Building Up A Home With Townsmen

Reviewed On
Nintendo Switch

City-building games make up a genre that has been evergreen on PC for years: From Will Wright’s SimCity back in 1989, to Anno, which has its next title Anno 1800 coming out February of 2019, Cities: Skylines, Banished, Settlers… the list goes on for quite a while. City-building games aren’t just common on PC, but also have been found ad nauseam on mobile devices, which is where Townsmen has been residing since 2012 (later ported to Steam in 2016). This particular iteration of Townsmen does indeed seem to be a mobile port, but thankfully has no microtransactions. So is Townsmen worth your time, or would you be better off picking up a competing city-builder? Let’s find out.

Townsmen is a city-building game set in the middle ages- so you won’t be creating complex metro systems in this particular game. Given Townsmen’s mobile origins, the game plays out roughly as you would expect with copious timers to complete various tasks. If you’ve played Anno or any of the games mentioned above, the core mechanics of this game should sound similar: You start off with a castle and a little money, and your goal is to turn your town into a thriving kingdom. You’ll create houses for citizens, fisheries, farms, tailors, marketplaces, and plenty more.

Everything is dependent upon one another in Townsmen, which is where the addiction from the core gameplay loop lies. For example, you create townhouses which bring in new citizens, and they can be given various jobs throughout the kingdom. After creating townhouses, you can build a farm to generate food (assuming you assigned a farmer to work on it), and then can make a sheep pasture to give you wool. With that wool, your weaving mill can produce fabric, and with fabric a tailor shop can produce clothes, which can make your citizens happier or be sold at the marketplace for more funding. Each one of these buildings takes time to build, and their production similarly takes time, so at the beginning of the game there can be quite a large amount of waiting for your next step in a production chain to be readied.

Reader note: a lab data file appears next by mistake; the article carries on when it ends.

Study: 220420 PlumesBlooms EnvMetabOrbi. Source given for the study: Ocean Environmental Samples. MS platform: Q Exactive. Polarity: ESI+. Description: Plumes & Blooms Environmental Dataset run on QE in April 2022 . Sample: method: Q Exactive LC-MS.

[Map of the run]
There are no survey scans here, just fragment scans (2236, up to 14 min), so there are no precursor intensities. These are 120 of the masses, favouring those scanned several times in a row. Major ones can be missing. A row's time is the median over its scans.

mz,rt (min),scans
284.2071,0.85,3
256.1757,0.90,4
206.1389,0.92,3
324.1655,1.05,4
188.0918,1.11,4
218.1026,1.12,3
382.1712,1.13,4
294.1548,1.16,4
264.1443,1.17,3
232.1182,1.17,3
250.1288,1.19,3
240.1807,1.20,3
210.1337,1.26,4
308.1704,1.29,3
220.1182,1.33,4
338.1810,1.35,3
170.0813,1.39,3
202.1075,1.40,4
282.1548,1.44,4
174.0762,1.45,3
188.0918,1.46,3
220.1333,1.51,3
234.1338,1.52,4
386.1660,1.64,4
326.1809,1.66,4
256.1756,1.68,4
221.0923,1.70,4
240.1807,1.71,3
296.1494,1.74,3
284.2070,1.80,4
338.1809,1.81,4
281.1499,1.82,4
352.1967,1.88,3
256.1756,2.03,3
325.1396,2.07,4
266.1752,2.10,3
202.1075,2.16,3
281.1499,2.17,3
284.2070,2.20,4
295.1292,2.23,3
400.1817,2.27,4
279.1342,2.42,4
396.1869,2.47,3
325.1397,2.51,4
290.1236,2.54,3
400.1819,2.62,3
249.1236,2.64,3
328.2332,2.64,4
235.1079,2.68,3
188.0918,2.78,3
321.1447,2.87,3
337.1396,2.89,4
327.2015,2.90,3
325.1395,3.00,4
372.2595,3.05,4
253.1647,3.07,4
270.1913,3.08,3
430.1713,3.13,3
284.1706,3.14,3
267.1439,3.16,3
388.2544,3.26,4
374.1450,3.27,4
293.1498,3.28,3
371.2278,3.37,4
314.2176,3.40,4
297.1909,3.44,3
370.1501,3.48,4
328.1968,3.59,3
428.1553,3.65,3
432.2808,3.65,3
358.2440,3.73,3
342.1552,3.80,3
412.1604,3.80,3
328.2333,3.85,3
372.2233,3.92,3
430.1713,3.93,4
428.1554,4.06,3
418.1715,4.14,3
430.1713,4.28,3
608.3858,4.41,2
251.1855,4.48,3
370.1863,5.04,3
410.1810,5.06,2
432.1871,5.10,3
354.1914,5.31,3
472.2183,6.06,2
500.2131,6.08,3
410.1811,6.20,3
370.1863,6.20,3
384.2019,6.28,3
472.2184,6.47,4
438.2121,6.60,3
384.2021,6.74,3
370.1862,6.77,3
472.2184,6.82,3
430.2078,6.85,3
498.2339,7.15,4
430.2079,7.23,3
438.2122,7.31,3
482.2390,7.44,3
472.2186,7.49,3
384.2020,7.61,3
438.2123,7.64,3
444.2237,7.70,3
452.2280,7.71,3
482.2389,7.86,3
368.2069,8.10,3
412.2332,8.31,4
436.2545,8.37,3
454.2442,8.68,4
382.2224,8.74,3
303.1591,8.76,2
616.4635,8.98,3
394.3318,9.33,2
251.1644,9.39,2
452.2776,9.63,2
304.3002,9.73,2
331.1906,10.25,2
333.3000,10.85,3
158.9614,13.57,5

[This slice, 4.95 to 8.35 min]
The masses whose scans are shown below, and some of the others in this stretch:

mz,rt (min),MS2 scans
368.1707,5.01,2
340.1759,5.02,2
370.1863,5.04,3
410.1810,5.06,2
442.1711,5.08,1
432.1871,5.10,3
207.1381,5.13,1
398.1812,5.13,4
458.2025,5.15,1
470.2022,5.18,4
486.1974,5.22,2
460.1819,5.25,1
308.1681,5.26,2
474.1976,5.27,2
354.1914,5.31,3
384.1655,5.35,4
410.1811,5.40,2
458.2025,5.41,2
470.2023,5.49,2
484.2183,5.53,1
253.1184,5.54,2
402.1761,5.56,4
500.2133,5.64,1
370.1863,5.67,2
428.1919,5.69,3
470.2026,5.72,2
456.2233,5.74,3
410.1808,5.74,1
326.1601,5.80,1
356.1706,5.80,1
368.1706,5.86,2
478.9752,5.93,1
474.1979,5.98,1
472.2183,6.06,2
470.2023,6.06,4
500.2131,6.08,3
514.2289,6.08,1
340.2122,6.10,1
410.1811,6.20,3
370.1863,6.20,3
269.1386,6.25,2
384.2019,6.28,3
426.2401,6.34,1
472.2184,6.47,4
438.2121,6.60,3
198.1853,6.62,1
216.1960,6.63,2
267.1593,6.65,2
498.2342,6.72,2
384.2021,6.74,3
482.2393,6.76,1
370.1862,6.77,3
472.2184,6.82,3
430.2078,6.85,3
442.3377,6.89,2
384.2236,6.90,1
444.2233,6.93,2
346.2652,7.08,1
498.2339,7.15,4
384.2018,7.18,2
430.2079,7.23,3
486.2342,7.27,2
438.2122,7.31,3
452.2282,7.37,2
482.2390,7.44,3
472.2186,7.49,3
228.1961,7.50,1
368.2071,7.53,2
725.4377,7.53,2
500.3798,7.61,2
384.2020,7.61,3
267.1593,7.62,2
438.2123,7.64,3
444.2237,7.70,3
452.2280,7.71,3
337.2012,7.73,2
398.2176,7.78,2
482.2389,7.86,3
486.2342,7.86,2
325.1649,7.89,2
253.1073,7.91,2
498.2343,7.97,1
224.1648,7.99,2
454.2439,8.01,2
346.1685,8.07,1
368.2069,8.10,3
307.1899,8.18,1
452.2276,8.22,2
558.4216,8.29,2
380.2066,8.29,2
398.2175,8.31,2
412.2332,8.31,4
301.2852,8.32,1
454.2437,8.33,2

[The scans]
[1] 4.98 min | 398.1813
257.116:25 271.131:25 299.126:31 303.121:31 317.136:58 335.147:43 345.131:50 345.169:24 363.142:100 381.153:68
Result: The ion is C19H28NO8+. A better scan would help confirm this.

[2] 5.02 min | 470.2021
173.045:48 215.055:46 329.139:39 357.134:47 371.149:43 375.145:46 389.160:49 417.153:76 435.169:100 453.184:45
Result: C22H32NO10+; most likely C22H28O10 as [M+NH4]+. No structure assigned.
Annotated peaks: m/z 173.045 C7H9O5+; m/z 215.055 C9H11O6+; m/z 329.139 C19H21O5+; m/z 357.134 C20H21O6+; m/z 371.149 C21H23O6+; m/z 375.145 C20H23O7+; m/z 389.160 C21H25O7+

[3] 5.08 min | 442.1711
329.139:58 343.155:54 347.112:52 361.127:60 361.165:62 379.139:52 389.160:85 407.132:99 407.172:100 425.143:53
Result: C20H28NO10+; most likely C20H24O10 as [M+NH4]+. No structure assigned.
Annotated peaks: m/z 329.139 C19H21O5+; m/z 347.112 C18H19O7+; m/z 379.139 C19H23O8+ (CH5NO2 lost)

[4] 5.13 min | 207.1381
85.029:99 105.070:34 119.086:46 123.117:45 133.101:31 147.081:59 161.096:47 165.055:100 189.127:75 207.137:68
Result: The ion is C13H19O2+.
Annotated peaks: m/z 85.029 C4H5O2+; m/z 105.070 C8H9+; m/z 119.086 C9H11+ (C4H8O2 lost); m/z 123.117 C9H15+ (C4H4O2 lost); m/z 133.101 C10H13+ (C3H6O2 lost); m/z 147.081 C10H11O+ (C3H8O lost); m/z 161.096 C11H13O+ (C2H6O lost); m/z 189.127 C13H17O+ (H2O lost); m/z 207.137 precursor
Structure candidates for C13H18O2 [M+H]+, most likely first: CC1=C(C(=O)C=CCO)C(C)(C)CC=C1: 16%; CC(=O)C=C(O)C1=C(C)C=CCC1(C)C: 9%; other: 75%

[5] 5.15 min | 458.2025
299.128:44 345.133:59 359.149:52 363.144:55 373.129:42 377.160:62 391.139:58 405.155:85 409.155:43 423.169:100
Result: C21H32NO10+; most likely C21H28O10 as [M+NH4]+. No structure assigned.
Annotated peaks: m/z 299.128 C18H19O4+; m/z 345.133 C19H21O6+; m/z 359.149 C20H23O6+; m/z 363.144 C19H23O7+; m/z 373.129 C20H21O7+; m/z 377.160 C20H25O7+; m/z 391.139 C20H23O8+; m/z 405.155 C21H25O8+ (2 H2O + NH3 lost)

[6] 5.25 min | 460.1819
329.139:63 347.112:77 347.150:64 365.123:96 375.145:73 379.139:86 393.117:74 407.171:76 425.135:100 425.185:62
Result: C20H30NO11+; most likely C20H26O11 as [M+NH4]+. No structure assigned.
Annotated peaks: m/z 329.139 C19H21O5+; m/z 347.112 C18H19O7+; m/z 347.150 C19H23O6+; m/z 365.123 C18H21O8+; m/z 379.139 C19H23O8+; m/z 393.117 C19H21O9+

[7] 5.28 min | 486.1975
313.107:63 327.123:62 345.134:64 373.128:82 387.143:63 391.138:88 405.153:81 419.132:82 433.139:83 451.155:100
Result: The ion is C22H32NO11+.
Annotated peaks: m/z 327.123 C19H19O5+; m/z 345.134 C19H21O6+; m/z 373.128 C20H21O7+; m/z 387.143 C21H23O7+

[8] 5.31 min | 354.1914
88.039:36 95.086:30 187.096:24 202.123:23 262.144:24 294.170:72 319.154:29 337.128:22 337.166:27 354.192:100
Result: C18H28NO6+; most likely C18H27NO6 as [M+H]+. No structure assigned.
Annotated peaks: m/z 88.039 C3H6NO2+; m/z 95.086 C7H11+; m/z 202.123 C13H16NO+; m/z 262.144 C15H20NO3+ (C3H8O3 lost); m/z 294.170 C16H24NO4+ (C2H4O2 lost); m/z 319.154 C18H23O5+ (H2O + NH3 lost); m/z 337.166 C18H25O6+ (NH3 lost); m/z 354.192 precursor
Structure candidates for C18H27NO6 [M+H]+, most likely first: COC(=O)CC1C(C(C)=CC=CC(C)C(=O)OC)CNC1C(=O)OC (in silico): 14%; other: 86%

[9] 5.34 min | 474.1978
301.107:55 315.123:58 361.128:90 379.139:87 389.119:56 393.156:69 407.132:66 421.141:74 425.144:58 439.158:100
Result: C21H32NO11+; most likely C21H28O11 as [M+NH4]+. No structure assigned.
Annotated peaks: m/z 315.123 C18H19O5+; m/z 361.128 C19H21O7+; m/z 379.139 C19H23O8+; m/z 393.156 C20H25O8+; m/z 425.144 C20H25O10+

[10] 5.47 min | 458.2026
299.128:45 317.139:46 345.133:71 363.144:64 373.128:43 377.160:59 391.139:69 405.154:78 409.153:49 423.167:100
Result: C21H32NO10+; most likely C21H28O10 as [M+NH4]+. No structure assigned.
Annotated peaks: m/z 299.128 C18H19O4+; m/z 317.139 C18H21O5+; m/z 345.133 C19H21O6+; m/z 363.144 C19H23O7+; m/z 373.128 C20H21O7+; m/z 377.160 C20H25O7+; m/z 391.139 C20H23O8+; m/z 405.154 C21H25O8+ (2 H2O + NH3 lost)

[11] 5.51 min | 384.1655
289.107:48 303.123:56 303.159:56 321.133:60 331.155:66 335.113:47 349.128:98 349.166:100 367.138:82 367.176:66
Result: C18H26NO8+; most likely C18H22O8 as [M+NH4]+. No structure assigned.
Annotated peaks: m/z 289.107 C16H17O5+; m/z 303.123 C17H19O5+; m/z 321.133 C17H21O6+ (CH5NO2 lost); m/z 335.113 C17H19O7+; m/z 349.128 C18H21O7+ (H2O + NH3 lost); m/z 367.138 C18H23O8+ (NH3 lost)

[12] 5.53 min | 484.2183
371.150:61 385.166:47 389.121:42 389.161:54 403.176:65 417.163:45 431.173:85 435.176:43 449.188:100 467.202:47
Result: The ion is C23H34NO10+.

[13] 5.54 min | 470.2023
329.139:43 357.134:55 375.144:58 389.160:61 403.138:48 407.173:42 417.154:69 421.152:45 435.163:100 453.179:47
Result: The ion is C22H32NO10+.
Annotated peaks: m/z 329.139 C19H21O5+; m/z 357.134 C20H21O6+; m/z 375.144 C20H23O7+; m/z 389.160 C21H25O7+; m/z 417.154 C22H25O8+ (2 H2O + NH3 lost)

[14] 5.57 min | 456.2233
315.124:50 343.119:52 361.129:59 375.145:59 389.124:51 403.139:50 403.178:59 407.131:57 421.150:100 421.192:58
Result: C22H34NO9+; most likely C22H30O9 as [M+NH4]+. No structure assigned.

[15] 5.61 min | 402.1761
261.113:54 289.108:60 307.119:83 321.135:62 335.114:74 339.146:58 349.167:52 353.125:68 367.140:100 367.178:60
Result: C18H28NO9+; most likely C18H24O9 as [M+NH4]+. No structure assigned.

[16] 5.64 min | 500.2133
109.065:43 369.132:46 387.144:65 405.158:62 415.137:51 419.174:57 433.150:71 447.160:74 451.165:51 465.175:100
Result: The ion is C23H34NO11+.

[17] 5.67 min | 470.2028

Admitting, this is more of an issue during the extremely lengthy tutorial, as once you get into a free scenario you can build to your heart’s content and can have multiple projects going on at once, rather than being bottlenecked at every turn during the tutorial. And it is so terribly long given how ridiculously simple this game is: You set up various production chains, build up a nest egg (hopefully) before bandits, fires, or literal acts of god wreak havoc through your town. The core gameplay loop isn’t so complex that the tutorial to the game needed to take as long as it does, though it’s probably better to have too long of a tutorial than not have one at all.